Alice McDermotts powerful novel is a vivid portrait of an
American family in the middle decades of the twentieth century. Witty,
compassionate, and wry, it captures the social, political, and
spiritual upheavals of those decades through the experiences of a
middle-class couple, their four children, and the changing worlds in
which they live.
While Michael and Annie Keane taste the
alternately intoxicating and bitter first fruits of the sexual
revolution, their older, more tentative brother, Jacob, lags behind,
until he finds himself on the way to Vietnam. Meanwhile, Clare, the
youngest child of their aging parents, seeks to maintain an almost
saintly innocence. After This, alive with the passions and
tragedies of a determining era in our history, portrays the clash of
traditional, faith-bound life and modern freedom, while also capturing,
with McDermotts inimitable understanding and grace, the joy, sorrow,
anger, and love that underpin, and undermine, what it is to be a
It's a mistake to rush a McDermott novel because in doing so you might miss the little details that make the whole thing worthwhile - the fleeting thoughts and gestures that are her forte, and the the apparently trivial events - the sort that are rarely recorded in the photo album but are the bedrock of every family life. (Reviewed by BookBrowse Review Team).
The Washington Post - Jane Hamilton
McDermott is at the height of her powers here, charging her seemingly ordinary scenes with the possibility of danger, of terror or mystery and, on occasion, radiance.
The New York Times - Michiko Kakutani
Her easy authority with this material, combined with her clear-eyed sympathy for her characters, results in a moving, old-fashioned story about longing and loss and sorrow.
McDermott knows this domestic milieu intimately, and her sure authorial hand illuminates the inner lives of these ordinary people in a way that resonates beyond the mundane to the broad human condition.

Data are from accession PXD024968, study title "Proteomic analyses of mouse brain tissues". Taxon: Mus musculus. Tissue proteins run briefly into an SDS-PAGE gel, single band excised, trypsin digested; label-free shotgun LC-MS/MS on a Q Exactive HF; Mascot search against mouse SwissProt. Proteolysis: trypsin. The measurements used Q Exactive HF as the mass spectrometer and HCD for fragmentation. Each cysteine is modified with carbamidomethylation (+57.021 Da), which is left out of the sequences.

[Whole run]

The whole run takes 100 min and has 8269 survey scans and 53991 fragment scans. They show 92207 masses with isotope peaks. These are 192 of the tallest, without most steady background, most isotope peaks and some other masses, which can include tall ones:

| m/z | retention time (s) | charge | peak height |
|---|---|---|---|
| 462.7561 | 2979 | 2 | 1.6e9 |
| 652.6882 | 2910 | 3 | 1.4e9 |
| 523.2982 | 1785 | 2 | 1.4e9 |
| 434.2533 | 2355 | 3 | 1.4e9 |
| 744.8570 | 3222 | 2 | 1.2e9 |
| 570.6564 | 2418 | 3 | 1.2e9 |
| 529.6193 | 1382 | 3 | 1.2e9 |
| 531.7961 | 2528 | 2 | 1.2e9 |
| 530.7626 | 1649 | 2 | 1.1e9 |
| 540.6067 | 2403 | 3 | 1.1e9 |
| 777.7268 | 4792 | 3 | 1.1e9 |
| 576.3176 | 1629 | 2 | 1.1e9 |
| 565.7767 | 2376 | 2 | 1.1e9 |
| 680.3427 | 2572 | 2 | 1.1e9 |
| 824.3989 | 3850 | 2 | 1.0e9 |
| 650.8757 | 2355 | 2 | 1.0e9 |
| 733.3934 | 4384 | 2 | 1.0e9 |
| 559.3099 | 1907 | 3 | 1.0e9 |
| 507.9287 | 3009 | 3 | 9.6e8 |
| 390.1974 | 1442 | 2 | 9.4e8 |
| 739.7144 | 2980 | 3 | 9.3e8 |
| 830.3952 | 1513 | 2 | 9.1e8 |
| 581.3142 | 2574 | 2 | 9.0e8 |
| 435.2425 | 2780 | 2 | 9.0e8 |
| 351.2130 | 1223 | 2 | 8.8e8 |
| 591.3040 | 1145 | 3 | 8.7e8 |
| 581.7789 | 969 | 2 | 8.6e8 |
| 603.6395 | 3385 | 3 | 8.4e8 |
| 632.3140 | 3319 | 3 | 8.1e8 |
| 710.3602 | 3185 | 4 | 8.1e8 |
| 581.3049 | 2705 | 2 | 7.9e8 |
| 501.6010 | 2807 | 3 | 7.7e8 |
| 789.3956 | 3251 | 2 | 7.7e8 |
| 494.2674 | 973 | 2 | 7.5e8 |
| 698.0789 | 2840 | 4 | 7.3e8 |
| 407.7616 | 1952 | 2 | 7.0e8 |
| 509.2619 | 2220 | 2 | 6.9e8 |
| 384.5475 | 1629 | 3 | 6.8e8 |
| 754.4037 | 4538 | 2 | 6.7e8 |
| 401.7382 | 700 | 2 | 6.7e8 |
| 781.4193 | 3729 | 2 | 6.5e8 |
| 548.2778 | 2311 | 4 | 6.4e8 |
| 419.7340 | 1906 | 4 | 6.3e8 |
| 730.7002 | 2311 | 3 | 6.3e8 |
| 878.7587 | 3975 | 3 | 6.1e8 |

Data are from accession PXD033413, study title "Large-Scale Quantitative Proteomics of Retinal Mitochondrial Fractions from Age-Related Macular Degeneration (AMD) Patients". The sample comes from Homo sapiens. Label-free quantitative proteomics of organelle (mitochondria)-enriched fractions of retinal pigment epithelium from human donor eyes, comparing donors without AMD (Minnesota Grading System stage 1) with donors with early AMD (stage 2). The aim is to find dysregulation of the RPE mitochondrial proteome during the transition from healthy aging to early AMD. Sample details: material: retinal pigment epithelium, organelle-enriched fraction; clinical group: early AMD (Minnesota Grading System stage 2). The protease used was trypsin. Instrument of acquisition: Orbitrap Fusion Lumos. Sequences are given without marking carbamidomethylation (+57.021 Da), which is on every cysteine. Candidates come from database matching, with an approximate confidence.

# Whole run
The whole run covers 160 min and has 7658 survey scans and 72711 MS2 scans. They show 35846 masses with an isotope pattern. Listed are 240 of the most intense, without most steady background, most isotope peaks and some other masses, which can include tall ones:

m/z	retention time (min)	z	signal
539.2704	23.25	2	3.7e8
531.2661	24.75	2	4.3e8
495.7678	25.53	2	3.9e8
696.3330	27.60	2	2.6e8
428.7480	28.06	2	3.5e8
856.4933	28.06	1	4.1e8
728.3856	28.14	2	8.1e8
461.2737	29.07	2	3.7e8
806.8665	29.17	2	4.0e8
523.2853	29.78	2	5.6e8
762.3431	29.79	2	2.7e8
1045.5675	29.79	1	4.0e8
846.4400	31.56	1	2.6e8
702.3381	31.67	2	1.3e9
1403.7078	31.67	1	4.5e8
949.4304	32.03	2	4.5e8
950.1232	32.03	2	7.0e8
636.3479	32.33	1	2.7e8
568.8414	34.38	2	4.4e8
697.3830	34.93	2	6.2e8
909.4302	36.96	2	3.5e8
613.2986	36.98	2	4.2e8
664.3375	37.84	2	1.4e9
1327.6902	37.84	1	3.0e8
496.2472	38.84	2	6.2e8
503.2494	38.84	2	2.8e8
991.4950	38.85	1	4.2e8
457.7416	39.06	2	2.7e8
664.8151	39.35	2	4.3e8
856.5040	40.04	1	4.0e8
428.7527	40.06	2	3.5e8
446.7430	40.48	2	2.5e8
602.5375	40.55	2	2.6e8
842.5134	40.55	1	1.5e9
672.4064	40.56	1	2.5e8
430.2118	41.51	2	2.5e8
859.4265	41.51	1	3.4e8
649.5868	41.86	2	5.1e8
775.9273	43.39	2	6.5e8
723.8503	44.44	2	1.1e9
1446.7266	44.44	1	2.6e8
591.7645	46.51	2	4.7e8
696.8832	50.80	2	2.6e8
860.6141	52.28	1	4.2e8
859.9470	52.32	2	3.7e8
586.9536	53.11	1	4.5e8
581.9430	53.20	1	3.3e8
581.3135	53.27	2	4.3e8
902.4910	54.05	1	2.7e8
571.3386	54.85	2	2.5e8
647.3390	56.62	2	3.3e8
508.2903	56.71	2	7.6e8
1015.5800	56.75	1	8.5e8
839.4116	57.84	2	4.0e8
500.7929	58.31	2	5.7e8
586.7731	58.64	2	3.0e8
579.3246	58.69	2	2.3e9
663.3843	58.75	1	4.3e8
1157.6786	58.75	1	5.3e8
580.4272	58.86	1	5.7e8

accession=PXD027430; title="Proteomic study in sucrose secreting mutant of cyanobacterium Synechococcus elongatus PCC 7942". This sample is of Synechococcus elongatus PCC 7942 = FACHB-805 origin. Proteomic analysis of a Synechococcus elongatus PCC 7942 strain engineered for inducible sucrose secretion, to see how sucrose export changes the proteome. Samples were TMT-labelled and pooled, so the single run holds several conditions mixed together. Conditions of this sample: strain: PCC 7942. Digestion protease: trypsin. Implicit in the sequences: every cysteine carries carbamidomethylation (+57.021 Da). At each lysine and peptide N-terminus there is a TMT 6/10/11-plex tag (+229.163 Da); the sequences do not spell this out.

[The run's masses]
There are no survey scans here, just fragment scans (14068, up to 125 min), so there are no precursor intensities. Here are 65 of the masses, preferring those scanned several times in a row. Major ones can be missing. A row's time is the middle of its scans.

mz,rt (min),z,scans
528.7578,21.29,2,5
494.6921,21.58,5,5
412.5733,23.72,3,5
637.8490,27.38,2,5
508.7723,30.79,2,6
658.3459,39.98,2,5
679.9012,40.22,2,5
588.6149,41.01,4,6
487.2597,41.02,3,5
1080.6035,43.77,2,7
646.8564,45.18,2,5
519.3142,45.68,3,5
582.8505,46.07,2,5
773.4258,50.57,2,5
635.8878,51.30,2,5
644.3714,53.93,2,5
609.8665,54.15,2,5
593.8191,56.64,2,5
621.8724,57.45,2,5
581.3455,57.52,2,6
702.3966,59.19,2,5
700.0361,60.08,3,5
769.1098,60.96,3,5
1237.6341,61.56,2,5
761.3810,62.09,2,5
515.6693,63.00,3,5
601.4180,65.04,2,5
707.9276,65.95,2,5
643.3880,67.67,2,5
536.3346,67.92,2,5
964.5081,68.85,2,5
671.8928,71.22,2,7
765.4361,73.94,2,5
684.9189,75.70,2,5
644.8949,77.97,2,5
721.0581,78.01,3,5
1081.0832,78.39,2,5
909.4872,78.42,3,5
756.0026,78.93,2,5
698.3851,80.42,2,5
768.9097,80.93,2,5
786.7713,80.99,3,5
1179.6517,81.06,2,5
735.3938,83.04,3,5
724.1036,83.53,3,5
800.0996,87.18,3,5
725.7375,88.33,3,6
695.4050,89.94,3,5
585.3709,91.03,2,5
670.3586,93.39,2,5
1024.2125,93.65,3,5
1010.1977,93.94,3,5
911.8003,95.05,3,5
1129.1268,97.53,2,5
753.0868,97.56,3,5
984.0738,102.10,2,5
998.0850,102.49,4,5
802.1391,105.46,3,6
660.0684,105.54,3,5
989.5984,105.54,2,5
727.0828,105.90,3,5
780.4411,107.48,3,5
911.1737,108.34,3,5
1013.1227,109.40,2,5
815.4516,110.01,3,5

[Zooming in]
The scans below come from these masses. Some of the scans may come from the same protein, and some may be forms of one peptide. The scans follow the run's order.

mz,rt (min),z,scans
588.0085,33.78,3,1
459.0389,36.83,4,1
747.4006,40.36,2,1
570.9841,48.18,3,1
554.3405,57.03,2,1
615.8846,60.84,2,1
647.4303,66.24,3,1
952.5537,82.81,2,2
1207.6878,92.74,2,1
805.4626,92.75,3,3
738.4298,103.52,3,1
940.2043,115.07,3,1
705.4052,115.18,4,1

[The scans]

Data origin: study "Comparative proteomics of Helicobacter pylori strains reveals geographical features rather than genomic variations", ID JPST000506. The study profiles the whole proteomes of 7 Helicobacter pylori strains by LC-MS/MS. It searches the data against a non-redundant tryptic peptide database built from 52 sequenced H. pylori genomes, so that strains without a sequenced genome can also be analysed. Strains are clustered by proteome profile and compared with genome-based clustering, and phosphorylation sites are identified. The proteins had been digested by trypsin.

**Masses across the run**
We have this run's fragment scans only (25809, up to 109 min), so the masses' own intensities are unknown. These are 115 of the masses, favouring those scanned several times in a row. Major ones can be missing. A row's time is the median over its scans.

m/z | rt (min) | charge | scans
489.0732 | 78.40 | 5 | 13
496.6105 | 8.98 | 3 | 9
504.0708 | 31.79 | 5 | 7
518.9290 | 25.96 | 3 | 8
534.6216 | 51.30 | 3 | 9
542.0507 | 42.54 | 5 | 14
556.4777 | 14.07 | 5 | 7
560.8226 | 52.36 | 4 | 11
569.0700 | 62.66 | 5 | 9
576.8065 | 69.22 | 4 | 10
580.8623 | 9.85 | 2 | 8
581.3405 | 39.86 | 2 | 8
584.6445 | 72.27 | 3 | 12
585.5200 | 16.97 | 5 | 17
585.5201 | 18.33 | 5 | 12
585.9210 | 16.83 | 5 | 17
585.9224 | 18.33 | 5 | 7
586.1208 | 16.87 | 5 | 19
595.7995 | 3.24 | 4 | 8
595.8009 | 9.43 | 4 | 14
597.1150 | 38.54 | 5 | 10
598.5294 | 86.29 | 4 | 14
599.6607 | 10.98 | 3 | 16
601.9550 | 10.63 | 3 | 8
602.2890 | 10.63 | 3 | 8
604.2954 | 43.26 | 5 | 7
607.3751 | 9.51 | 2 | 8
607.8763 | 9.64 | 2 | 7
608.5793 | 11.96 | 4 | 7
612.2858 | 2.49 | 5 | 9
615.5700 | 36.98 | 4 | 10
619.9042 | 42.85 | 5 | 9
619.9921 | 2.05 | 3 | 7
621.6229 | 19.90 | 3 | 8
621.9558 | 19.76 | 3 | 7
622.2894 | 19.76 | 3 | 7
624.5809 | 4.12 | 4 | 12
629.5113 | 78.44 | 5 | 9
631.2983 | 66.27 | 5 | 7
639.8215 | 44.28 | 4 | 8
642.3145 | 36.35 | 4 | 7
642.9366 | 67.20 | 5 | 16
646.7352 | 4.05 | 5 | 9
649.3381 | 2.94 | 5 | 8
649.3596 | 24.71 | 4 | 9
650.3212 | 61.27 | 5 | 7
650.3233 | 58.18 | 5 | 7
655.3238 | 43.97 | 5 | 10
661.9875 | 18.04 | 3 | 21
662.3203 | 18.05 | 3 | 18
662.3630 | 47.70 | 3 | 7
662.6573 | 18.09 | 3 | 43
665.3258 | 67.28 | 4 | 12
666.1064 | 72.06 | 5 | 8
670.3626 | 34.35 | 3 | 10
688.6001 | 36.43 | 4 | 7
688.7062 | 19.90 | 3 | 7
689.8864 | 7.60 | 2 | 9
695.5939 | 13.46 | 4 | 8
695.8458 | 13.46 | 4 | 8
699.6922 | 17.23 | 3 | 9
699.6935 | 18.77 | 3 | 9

A disarmingly understated tale....McDermott infuses the undulating plot with the knowledge that lives become most vivid in small moments of connection...genuinely moving yet amorphous, like a remembered fragrance that you can't quite place.
Starred Review. McDernott flawlessly encapsulates an era in the private moments of one family's life.
Recent Reader Reviews
Rated of 5
by judy very disappointed I was very excited when this book became available at my local library. It had been on my "must read" list for sometime so it was with great anticipation that I began to read. I found the book boring and the characters uninteresting. If... Read More
Rated of 5
by jill carmel After This by Alice McDermott I was disappointed after reading Charming Billy -I thought this one would be just as good.
Alice McDermott was born in Brooklyn,
New York in 1953. Her first novel, A
Bigamists' Daughter, was published
to wide acclaim in 1982. That Night
(1987) was a finalist for the Pulitzer
Prize and the National Book Award. At
Weddings and Wakes (1992) was a
New York Times bestseller.
Charming Billy (1998), won the
National Book Award.
Child of My Heart followed in
She received her B.A. in 1975 from the
State University of New York at Oswego,
and her M.A. in 1978 from the University
of New Hampshire. She has taught at the
University of California at San Diego
and American University, has been a
writer-in-residence at Lynchburg and
Hollins Colleges in Virginia, and was
lecturer in English at the University of
New Hampshire. Her short...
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